The problem with seat belt laws is that they are a gross misuse of state power …. Making a seat belt violation into a primary offense sidetracks police officers from actual crimes involving real, not imaginary, injured parties. It invites the state into our lives for reasons that have nothing to do with protecting our rights or promoting justice. Given the increasingly intrusive nature of the state, the less contact we have with members of its extractive branch, the better off we are.

According to The Salt Lake Tribune, Marty Carpenter, a spokesman for Herbert, said the governor signed the bill because seat belts can save lives.

“It’s something we should allow our highway patrolmen to make stops for, and remind people they should be wearing their seat belt,” Carpenter said.

HB 79 was signed along with 55 other bills Monday that are a part of the total 528 pieces of legislation that passed during the 2015 session of the Utah Legislature. Also signed in that batch of bill was House Bill 11, which allows the use of firing squads for executions if drugs for lethal injection cannot be obtained.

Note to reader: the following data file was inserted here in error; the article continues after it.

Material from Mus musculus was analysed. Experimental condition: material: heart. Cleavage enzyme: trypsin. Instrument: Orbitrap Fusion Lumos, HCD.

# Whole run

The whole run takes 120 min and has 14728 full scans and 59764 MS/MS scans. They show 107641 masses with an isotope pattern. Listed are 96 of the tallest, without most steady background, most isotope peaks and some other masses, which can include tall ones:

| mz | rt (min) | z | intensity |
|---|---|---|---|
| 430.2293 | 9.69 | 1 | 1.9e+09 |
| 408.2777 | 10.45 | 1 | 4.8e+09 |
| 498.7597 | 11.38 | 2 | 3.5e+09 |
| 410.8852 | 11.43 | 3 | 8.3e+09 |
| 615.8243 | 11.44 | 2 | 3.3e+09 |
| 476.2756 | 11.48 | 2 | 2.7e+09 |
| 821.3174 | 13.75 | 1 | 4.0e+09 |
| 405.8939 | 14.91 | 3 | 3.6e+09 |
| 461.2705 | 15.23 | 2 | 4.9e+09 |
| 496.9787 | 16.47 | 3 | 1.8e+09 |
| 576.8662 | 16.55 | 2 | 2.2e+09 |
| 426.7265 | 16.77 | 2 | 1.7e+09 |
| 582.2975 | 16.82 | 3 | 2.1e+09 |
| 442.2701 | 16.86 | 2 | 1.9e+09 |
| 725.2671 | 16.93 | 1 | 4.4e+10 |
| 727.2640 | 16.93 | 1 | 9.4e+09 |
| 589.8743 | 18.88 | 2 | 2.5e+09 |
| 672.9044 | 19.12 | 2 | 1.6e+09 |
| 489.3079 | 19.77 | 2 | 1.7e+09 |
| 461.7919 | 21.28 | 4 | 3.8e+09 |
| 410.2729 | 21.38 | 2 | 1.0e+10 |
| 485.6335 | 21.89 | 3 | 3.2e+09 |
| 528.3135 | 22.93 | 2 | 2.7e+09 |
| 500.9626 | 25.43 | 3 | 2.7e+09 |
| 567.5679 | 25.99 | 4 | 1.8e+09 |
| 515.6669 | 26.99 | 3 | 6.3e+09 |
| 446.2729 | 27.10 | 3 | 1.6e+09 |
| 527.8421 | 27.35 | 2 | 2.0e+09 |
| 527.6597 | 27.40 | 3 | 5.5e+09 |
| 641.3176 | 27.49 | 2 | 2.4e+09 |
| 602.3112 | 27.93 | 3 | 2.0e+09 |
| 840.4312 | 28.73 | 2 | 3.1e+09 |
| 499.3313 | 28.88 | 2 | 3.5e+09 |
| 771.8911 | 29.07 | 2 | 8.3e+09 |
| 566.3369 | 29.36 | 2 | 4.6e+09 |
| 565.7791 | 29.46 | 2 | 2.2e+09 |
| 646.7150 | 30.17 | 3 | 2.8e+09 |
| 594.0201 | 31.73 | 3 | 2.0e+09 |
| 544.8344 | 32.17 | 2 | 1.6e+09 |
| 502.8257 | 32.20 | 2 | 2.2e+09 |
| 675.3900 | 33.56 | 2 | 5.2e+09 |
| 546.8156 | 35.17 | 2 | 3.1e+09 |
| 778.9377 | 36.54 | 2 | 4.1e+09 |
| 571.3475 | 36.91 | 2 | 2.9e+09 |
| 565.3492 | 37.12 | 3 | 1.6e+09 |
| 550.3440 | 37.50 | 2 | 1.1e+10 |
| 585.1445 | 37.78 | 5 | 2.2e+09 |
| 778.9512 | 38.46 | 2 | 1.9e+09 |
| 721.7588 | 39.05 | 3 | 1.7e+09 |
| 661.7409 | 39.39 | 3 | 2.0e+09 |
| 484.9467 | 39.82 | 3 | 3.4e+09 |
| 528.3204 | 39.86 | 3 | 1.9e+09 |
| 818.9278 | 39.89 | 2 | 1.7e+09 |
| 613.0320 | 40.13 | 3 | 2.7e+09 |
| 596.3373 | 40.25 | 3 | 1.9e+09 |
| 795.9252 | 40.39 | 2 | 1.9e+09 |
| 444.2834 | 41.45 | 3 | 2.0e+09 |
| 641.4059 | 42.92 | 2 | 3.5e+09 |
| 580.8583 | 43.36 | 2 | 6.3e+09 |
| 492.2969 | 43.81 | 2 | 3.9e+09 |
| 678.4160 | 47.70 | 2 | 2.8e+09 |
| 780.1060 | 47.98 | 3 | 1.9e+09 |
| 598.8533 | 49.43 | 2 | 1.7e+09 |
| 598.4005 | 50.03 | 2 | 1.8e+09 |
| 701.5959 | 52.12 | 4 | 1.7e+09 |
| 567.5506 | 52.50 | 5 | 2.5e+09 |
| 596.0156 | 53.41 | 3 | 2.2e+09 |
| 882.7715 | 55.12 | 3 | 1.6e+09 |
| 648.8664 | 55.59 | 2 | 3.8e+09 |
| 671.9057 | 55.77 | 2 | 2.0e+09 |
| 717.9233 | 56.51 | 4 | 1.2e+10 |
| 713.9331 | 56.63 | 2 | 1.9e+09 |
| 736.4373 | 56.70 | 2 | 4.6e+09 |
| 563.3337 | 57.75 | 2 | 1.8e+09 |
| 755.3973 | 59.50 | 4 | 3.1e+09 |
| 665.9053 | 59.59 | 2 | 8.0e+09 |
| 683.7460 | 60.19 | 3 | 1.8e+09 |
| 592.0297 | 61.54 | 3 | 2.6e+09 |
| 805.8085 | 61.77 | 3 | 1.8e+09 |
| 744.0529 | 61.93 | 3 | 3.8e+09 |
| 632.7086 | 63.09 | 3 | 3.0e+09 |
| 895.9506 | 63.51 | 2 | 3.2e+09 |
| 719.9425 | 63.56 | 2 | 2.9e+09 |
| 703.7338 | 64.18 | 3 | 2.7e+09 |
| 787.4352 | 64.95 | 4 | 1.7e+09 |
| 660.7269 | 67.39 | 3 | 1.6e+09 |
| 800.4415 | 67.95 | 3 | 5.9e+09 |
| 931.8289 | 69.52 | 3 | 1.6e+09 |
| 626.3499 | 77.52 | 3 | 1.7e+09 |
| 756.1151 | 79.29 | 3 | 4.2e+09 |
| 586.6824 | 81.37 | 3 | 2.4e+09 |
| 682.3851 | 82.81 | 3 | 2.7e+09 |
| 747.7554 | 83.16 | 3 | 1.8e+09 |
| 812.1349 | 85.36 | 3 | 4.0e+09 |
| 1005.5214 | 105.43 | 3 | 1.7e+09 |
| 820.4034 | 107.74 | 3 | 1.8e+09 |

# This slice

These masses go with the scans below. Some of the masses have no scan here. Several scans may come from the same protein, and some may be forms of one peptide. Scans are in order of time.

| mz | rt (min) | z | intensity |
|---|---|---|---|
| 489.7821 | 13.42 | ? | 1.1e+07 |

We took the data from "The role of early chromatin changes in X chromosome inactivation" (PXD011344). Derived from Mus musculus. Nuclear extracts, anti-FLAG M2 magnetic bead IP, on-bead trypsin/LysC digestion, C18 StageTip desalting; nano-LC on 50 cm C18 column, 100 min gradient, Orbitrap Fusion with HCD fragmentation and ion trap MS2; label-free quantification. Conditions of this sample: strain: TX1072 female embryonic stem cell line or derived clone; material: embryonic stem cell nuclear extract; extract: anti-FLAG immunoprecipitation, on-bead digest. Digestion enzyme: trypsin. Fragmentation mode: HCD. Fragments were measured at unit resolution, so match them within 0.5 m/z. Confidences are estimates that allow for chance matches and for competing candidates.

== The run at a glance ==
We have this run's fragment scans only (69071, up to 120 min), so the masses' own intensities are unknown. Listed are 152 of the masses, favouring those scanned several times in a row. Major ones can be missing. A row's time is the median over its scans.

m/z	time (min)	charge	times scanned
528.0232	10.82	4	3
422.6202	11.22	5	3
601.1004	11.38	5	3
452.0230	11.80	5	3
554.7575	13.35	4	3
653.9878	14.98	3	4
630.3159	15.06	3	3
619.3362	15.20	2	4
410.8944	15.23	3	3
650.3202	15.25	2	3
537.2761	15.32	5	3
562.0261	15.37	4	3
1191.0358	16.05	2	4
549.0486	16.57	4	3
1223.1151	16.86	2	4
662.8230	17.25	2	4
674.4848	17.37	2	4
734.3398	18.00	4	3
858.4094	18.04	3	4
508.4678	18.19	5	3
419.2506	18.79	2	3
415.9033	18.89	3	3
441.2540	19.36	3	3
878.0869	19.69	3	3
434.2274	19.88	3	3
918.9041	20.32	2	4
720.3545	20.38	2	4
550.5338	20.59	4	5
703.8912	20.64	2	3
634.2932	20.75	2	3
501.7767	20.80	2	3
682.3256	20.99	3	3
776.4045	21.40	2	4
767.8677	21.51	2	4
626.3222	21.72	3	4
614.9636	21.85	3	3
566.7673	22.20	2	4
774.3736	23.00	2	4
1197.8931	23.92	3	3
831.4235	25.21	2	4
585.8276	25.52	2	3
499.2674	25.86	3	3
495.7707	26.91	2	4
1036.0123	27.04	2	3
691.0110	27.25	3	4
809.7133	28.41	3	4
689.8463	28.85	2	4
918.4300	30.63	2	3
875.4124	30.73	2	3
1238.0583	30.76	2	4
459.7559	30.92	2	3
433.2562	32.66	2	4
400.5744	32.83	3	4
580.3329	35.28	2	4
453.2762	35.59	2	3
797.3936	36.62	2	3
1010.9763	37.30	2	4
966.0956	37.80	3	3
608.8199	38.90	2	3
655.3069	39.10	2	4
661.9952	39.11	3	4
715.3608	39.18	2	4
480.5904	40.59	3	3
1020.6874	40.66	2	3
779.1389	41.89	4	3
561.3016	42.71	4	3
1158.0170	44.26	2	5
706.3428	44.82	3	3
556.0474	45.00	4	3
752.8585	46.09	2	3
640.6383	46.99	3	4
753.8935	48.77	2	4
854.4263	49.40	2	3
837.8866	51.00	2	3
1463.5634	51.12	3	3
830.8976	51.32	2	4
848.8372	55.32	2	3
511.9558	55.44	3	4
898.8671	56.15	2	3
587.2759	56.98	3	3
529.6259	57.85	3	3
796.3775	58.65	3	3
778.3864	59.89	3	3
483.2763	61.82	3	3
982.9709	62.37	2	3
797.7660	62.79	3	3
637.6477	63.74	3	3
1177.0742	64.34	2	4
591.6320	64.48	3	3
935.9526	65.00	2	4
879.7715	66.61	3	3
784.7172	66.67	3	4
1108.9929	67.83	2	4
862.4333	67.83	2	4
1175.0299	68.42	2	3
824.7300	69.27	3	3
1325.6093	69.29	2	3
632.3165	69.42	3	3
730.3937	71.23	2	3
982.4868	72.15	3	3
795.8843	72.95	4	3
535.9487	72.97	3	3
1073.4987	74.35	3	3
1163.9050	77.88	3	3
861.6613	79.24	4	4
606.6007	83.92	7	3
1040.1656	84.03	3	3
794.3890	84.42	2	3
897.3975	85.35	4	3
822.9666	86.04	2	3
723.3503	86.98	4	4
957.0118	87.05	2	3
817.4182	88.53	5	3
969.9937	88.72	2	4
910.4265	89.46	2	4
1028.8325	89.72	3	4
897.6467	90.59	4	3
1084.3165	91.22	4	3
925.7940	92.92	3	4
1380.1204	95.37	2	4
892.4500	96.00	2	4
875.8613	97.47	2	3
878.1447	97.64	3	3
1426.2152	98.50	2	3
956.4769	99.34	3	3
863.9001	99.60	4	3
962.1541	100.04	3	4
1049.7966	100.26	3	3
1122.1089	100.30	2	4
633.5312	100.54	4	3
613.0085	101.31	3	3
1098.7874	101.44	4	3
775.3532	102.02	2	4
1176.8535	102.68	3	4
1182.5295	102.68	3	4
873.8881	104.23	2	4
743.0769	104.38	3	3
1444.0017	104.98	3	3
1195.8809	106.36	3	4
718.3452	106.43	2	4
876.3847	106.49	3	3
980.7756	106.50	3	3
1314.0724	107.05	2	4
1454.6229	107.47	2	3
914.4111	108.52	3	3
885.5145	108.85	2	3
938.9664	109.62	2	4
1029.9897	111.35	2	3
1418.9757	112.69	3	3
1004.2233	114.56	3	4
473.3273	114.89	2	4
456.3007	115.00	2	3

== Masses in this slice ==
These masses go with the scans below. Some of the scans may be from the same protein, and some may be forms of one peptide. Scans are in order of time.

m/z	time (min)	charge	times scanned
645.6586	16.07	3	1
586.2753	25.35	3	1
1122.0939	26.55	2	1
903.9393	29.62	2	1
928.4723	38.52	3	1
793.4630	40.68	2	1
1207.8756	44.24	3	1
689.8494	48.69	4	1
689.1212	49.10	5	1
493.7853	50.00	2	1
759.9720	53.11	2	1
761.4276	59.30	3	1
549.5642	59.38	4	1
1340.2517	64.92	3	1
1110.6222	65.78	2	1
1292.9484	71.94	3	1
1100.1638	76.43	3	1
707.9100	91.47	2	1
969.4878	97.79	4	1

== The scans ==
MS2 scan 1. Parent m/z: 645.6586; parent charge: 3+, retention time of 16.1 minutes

To date, Herbert has signed 144 of the 528 bills.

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Twitter: @MoriKessler

Copyright St. George News, SaintGeorgeUtah.com LLC, 2015, all rights reserved.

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  • mmmbacon March 24, 2015 at 8:11 pm

    They should pass a law to make us all carry first aid kits and carry a current CPR card to prove we are current on our first aid certification. Because it will make us all safer.

    The more idiot proof you make something…..the better the idiots will become.

    • Mesaizacd March 24, 2015 at 11:04 pm

      So will get better now.? LOL.!

  • Gary March 24, 2015 at 9:28 pm

    Of course the bill was sponsored by an employee of the state, an employee of the uhp. Running afoul of the law puts money into the coffers of the uhp.

  • BIG GUY March 25, 2015 at 5:26 am

    Bryan’s got a point, just like motorcycle helmet laws. But we all foot a part of the bill when folks not wearing seat belts are injured or killed in accidents. Tough call.

    • BIG GUY March 25, 2015 at 7:21 am